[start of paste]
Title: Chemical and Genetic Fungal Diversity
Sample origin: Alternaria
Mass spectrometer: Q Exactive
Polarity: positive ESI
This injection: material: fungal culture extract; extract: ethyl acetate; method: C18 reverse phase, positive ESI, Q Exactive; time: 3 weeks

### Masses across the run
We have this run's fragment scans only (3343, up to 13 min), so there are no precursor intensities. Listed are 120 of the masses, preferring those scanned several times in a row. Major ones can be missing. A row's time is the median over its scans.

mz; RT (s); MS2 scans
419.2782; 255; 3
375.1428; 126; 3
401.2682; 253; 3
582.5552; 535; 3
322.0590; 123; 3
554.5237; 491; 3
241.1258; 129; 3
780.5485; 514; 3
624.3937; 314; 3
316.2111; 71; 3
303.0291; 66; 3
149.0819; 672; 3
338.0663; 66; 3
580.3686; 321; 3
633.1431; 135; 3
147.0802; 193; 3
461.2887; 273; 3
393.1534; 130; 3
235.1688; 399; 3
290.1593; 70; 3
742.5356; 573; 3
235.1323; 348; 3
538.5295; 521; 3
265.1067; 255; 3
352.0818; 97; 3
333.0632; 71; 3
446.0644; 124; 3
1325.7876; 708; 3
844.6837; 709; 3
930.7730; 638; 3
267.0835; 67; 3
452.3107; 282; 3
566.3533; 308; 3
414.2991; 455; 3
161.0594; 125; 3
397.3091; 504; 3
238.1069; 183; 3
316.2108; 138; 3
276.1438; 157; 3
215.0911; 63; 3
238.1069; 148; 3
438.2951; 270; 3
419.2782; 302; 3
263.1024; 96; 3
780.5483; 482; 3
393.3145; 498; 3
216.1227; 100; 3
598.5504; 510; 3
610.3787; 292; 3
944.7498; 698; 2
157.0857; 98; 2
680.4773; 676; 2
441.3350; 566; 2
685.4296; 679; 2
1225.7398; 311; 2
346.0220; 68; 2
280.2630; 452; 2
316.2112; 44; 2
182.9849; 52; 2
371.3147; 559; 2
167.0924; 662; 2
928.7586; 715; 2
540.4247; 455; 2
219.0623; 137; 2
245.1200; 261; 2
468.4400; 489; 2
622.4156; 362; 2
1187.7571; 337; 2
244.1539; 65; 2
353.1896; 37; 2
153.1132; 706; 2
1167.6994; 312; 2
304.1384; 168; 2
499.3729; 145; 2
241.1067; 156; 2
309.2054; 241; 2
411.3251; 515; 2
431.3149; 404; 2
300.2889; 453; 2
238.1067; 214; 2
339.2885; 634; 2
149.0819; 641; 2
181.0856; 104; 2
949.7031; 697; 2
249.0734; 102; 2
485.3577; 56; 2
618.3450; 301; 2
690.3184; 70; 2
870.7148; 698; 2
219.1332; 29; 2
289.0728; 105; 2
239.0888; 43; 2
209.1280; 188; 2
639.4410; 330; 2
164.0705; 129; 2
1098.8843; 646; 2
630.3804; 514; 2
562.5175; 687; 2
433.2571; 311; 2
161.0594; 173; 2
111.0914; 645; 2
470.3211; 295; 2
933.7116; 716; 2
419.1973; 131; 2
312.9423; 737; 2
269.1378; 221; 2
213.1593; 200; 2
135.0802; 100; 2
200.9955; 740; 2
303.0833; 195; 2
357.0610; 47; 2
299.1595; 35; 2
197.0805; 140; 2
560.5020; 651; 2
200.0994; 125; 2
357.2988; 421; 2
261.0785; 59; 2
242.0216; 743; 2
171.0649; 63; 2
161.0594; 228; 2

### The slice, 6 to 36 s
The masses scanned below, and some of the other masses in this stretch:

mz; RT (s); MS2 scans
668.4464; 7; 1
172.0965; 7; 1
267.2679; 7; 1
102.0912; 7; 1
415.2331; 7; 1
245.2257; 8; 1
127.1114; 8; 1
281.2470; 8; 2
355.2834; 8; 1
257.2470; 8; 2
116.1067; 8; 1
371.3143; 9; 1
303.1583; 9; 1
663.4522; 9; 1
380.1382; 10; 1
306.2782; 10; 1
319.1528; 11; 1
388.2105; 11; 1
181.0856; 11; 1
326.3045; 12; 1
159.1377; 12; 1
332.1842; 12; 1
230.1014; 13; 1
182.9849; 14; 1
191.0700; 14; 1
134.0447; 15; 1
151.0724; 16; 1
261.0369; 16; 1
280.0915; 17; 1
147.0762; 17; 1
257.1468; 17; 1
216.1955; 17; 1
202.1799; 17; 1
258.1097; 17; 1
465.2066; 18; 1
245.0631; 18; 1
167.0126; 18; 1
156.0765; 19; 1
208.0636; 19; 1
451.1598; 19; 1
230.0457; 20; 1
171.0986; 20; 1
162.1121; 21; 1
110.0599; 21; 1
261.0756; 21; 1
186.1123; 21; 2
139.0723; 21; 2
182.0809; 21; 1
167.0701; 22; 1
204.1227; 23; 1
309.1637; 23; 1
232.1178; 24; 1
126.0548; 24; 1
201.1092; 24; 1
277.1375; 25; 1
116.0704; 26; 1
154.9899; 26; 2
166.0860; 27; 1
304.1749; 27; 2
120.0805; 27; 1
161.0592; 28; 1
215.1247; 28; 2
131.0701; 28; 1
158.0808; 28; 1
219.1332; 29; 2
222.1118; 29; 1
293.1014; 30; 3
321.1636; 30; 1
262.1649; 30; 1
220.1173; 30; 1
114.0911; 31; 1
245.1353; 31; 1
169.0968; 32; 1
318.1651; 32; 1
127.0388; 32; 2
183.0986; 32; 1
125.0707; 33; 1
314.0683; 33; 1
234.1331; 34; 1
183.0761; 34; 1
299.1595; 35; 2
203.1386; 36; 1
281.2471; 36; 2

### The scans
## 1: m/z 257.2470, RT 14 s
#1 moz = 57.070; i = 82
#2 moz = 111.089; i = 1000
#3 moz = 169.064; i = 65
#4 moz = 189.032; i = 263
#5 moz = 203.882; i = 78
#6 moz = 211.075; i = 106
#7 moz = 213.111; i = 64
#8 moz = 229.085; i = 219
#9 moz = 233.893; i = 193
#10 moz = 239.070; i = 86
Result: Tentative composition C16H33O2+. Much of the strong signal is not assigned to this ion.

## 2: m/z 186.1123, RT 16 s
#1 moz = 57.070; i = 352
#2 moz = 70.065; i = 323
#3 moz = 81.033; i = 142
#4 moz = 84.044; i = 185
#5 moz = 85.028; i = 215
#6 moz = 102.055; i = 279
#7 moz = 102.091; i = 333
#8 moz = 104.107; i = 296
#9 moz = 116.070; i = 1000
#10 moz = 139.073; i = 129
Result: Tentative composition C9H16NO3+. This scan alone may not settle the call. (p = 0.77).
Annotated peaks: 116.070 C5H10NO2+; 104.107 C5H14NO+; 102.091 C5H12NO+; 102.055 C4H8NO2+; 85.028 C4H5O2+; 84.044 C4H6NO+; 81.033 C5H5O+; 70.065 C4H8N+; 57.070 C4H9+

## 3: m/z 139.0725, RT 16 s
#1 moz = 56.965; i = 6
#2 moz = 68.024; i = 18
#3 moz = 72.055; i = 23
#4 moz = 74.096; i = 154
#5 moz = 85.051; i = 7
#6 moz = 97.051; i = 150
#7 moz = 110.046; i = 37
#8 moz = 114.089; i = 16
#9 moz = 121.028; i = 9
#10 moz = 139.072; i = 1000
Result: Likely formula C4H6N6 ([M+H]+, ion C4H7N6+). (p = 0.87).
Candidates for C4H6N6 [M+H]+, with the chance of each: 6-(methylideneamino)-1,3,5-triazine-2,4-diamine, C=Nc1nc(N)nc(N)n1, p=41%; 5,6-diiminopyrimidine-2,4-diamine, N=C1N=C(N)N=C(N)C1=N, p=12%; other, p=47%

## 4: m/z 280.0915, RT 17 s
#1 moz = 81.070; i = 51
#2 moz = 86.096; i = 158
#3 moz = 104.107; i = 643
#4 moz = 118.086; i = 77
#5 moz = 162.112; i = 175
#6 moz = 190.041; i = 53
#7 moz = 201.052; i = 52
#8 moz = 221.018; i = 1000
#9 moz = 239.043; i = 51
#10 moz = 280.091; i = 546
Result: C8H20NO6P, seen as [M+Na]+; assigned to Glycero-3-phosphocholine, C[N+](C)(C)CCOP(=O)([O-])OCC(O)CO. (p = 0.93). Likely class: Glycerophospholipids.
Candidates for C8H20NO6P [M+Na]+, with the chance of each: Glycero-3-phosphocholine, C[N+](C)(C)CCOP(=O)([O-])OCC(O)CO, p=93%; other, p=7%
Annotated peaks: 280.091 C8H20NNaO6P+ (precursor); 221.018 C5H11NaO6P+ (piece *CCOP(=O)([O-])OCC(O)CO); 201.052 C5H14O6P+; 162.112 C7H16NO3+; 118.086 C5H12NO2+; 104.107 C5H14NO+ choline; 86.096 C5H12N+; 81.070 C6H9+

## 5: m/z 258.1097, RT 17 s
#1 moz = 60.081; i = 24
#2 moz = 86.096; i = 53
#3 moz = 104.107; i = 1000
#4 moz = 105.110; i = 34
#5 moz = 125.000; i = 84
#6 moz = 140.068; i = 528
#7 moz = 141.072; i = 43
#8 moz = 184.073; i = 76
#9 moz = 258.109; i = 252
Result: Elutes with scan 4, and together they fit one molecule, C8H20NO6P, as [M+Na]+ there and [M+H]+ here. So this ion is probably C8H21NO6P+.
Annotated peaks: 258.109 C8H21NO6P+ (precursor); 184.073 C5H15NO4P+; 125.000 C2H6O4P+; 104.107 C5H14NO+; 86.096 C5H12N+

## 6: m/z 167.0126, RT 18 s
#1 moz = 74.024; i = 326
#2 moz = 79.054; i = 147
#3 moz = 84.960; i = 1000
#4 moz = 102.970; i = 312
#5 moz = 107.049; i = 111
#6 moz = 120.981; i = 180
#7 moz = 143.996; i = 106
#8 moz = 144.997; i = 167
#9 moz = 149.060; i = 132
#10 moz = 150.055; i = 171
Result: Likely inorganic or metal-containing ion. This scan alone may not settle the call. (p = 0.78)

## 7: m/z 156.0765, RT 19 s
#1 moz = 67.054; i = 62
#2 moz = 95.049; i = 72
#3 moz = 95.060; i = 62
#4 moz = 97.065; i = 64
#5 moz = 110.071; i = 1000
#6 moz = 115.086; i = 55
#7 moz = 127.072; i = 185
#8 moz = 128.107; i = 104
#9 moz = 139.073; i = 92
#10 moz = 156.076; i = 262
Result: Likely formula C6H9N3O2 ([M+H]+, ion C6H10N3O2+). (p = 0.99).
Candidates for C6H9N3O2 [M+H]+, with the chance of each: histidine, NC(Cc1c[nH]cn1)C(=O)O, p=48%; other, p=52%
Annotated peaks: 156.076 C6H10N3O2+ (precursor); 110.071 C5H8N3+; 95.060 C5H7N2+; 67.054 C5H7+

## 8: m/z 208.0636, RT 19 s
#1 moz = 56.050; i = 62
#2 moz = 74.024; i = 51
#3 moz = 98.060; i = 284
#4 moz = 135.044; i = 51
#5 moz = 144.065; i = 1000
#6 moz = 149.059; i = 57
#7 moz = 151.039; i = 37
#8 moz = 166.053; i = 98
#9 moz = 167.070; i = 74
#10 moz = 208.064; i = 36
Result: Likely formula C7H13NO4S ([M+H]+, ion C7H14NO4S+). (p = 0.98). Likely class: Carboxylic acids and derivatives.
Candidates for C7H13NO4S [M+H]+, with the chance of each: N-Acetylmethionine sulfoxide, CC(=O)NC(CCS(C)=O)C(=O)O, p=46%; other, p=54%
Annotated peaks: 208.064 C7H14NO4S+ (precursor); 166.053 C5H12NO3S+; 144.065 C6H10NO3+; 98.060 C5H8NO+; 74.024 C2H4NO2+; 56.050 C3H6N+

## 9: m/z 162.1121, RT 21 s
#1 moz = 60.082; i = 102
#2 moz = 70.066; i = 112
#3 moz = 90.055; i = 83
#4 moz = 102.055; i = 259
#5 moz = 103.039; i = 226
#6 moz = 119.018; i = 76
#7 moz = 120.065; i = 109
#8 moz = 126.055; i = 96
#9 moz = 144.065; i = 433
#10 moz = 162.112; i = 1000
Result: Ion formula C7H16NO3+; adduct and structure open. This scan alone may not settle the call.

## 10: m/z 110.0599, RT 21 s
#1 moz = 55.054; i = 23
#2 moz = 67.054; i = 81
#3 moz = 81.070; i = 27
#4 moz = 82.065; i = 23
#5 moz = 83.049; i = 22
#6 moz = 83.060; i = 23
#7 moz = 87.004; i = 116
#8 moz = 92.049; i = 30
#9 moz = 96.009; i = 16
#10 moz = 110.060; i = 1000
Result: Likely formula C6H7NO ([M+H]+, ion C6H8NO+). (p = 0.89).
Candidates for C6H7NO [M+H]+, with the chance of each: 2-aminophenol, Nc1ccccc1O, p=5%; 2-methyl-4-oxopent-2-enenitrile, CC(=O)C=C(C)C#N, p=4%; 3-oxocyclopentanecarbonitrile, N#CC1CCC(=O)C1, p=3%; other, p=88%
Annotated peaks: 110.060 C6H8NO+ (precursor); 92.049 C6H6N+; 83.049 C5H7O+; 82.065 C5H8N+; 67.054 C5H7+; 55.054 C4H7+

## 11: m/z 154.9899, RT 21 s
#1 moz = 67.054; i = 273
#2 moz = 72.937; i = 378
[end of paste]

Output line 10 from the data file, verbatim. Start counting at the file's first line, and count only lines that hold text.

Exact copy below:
375.1428; 126; 3